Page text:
What is AVID?
AVID, Advancement Via Individual Determination, is a college readiness system for elementary through higher education that is designed to increase school-wide learning and performance. The AVID College Readiness System (ACRS) accelerates student learning, uses research-based methods of effective instruction, provides meaningful and motivational professional learning, and acts as a catalyst for systemic reform and change.
History of AVID
Mary Catherine Swanson started working as a high school English teacher in 1966, teaching remedial to advanced English classes and began teaching at Clairemont High School in San Diego in 1970. In 1974, she and two fellow English teachers developed an academically rigorous English elective course called “Project English” that included academic rigor and an individualized approach to each student’s unique interests. In 1977 Mary Catherine completed her Master’s thesis in education. In her thesis, she identified the key components of a program that could help all students succeed in rigorous English classes. These components form the foundation of AVID, including its philosophy, practices, and curriculum and include:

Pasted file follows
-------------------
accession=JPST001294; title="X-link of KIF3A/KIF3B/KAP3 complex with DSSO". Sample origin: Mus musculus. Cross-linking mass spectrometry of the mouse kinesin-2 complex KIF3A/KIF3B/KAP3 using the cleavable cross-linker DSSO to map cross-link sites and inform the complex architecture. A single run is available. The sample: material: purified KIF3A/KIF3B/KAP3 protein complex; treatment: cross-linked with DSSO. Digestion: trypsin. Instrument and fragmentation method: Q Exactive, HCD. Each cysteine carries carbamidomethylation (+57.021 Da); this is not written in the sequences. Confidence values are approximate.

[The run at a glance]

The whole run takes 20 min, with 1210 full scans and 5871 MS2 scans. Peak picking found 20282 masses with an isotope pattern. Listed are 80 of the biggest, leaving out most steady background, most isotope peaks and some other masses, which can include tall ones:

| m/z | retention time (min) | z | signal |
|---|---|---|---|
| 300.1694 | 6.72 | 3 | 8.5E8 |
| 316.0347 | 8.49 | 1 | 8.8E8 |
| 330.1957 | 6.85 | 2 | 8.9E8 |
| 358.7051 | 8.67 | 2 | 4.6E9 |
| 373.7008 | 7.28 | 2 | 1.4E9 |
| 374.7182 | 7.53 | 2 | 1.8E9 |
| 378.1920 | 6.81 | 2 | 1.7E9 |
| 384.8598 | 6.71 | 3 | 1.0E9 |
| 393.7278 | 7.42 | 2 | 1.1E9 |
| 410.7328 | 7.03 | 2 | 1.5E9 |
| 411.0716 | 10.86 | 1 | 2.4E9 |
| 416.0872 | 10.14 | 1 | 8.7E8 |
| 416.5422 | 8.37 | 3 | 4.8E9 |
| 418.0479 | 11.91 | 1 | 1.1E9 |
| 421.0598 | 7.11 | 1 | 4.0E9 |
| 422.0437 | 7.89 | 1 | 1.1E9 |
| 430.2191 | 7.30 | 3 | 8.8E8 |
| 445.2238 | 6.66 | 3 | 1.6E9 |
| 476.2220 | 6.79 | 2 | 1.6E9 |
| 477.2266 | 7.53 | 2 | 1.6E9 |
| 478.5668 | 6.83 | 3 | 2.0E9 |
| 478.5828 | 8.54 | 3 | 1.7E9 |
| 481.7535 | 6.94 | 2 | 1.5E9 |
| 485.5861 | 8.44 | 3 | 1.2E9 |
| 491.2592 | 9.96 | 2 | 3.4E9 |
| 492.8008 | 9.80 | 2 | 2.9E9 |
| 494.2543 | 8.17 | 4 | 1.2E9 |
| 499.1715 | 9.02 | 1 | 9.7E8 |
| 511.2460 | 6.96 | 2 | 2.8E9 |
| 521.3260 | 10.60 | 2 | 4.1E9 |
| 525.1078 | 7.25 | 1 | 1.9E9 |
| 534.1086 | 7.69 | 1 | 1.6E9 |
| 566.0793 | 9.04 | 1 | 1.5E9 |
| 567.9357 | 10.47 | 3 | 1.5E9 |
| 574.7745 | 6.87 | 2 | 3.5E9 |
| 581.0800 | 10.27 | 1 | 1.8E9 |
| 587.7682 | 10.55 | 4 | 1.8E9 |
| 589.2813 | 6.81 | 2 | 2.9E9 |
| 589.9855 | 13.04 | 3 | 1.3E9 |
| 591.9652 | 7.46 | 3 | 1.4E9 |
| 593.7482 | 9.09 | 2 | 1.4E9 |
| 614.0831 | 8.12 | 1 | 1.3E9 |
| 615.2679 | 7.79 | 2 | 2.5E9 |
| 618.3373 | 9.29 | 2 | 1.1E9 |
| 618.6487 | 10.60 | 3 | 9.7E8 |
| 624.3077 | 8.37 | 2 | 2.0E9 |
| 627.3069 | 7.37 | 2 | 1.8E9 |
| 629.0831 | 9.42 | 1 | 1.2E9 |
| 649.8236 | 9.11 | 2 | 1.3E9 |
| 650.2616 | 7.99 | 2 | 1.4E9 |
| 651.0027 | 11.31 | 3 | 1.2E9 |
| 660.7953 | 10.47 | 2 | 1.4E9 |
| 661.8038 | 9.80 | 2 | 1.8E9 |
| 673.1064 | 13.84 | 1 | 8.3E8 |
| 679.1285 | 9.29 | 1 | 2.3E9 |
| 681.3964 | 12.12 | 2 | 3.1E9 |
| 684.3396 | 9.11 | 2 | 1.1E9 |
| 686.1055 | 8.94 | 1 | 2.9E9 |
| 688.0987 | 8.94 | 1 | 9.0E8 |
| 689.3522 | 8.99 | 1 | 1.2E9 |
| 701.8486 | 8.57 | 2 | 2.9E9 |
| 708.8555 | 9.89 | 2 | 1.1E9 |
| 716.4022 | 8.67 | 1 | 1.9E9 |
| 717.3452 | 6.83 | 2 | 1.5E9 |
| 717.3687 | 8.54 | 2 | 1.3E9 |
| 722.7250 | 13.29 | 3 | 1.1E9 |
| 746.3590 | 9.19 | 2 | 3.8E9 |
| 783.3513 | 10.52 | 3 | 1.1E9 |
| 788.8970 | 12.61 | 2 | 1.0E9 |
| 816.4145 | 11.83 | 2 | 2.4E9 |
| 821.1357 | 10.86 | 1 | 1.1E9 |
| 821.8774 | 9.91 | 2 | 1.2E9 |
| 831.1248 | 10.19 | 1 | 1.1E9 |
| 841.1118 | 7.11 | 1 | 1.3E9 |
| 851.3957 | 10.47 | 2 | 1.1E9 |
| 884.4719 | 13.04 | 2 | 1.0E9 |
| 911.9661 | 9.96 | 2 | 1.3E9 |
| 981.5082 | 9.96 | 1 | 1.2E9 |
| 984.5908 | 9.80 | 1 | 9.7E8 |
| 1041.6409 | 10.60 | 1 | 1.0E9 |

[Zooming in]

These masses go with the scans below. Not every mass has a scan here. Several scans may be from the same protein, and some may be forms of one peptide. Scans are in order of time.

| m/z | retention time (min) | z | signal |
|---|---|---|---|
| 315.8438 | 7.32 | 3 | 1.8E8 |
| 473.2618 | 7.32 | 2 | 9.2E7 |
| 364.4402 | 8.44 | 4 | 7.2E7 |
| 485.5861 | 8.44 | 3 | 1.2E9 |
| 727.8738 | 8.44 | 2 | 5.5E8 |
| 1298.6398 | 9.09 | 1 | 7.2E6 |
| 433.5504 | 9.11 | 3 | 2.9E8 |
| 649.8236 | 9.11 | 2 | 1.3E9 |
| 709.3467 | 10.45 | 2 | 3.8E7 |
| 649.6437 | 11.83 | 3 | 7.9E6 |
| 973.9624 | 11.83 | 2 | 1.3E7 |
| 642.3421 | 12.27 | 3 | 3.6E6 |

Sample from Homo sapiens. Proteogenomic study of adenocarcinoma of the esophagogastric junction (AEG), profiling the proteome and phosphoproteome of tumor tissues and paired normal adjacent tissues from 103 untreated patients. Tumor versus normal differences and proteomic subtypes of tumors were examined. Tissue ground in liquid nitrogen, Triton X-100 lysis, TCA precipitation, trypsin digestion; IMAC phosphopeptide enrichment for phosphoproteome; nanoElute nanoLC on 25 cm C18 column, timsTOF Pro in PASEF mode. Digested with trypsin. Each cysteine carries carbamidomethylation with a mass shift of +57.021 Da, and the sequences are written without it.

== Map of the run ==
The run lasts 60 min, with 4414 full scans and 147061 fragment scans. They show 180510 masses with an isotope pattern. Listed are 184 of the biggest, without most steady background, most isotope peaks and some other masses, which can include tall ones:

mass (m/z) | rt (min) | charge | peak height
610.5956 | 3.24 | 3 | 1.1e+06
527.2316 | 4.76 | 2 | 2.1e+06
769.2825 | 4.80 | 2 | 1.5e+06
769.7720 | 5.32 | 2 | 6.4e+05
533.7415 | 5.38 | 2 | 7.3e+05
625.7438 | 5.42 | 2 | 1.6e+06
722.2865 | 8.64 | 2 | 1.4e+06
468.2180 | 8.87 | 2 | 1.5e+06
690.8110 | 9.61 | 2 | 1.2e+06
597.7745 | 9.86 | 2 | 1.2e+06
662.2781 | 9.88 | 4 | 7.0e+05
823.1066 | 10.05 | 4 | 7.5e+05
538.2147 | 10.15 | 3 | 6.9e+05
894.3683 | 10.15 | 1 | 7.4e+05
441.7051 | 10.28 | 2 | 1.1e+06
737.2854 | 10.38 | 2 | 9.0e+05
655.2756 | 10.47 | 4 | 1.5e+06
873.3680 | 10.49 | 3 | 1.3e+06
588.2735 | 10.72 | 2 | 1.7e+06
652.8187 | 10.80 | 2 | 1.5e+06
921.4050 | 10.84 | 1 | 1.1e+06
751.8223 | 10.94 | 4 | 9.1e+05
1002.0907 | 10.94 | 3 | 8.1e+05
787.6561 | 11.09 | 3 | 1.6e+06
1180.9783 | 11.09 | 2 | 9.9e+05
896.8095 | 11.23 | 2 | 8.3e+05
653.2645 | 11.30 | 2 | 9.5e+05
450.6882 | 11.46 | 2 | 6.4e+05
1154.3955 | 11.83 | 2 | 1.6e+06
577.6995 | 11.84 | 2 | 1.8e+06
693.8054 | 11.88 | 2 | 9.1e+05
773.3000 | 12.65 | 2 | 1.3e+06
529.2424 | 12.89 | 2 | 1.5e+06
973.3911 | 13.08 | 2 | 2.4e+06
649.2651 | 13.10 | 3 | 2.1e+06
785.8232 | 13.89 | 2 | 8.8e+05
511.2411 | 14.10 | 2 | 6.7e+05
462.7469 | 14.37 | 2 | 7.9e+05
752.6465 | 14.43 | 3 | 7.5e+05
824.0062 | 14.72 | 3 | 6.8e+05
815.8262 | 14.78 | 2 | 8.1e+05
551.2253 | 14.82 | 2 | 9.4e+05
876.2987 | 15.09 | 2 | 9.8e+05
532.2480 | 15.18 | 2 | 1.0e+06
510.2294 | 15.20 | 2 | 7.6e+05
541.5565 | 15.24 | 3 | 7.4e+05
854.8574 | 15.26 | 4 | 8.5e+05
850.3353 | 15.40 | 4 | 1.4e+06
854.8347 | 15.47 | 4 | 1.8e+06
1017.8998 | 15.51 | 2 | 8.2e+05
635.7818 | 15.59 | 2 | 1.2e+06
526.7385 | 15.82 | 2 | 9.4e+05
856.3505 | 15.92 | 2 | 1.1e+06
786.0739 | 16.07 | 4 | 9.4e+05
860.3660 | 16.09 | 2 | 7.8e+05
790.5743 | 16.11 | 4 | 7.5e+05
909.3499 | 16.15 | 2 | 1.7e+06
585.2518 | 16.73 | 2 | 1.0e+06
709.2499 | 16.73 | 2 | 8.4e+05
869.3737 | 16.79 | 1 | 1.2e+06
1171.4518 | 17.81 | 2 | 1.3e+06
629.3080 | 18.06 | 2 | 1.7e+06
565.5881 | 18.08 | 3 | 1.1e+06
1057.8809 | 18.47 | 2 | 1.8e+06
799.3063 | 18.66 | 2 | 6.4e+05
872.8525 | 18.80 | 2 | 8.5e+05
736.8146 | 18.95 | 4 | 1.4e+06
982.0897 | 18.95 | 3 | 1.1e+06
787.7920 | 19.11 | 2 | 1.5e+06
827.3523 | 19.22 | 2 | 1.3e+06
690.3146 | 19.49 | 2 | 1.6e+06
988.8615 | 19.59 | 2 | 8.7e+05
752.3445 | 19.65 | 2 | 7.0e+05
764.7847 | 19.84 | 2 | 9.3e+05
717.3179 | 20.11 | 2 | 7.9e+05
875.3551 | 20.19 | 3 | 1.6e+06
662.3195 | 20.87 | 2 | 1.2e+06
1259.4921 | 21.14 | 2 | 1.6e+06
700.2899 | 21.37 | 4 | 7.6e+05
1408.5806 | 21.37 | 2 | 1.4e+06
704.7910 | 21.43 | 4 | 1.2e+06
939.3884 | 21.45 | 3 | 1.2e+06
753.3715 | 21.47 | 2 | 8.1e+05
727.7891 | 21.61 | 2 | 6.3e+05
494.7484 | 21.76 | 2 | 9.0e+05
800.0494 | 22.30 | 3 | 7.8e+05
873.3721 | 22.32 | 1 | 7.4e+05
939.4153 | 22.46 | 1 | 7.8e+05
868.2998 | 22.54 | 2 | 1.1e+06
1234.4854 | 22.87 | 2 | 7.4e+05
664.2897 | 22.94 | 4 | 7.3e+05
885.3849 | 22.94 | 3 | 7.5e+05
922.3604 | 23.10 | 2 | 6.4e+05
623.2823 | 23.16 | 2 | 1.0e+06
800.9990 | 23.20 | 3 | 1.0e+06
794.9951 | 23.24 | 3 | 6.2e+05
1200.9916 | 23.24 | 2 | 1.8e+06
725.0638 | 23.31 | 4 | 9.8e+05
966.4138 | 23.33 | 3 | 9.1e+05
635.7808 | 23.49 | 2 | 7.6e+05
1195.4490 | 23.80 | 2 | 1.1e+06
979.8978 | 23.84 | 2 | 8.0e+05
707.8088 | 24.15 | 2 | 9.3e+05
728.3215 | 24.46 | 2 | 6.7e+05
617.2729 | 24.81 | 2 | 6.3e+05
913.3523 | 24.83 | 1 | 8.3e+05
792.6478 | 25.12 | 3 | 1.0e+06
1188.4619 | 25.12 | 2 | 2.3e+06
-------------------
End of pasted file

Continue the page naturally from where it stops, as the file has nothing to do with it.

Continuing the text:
- A non-traditional classroom setting meeting the academic and emotional needs of individual students
- The teacher as advisor/counselor/student advocate
- An emphasis on objective data
- The student at the center of decision-making regarding educational goals
- A student contract outlining willingness to work and setting learning goals
- Student support from teachers and skilled, trained tutors
- A curriculum emphasizing academic reading and writing
- Reliance on the Socratic process.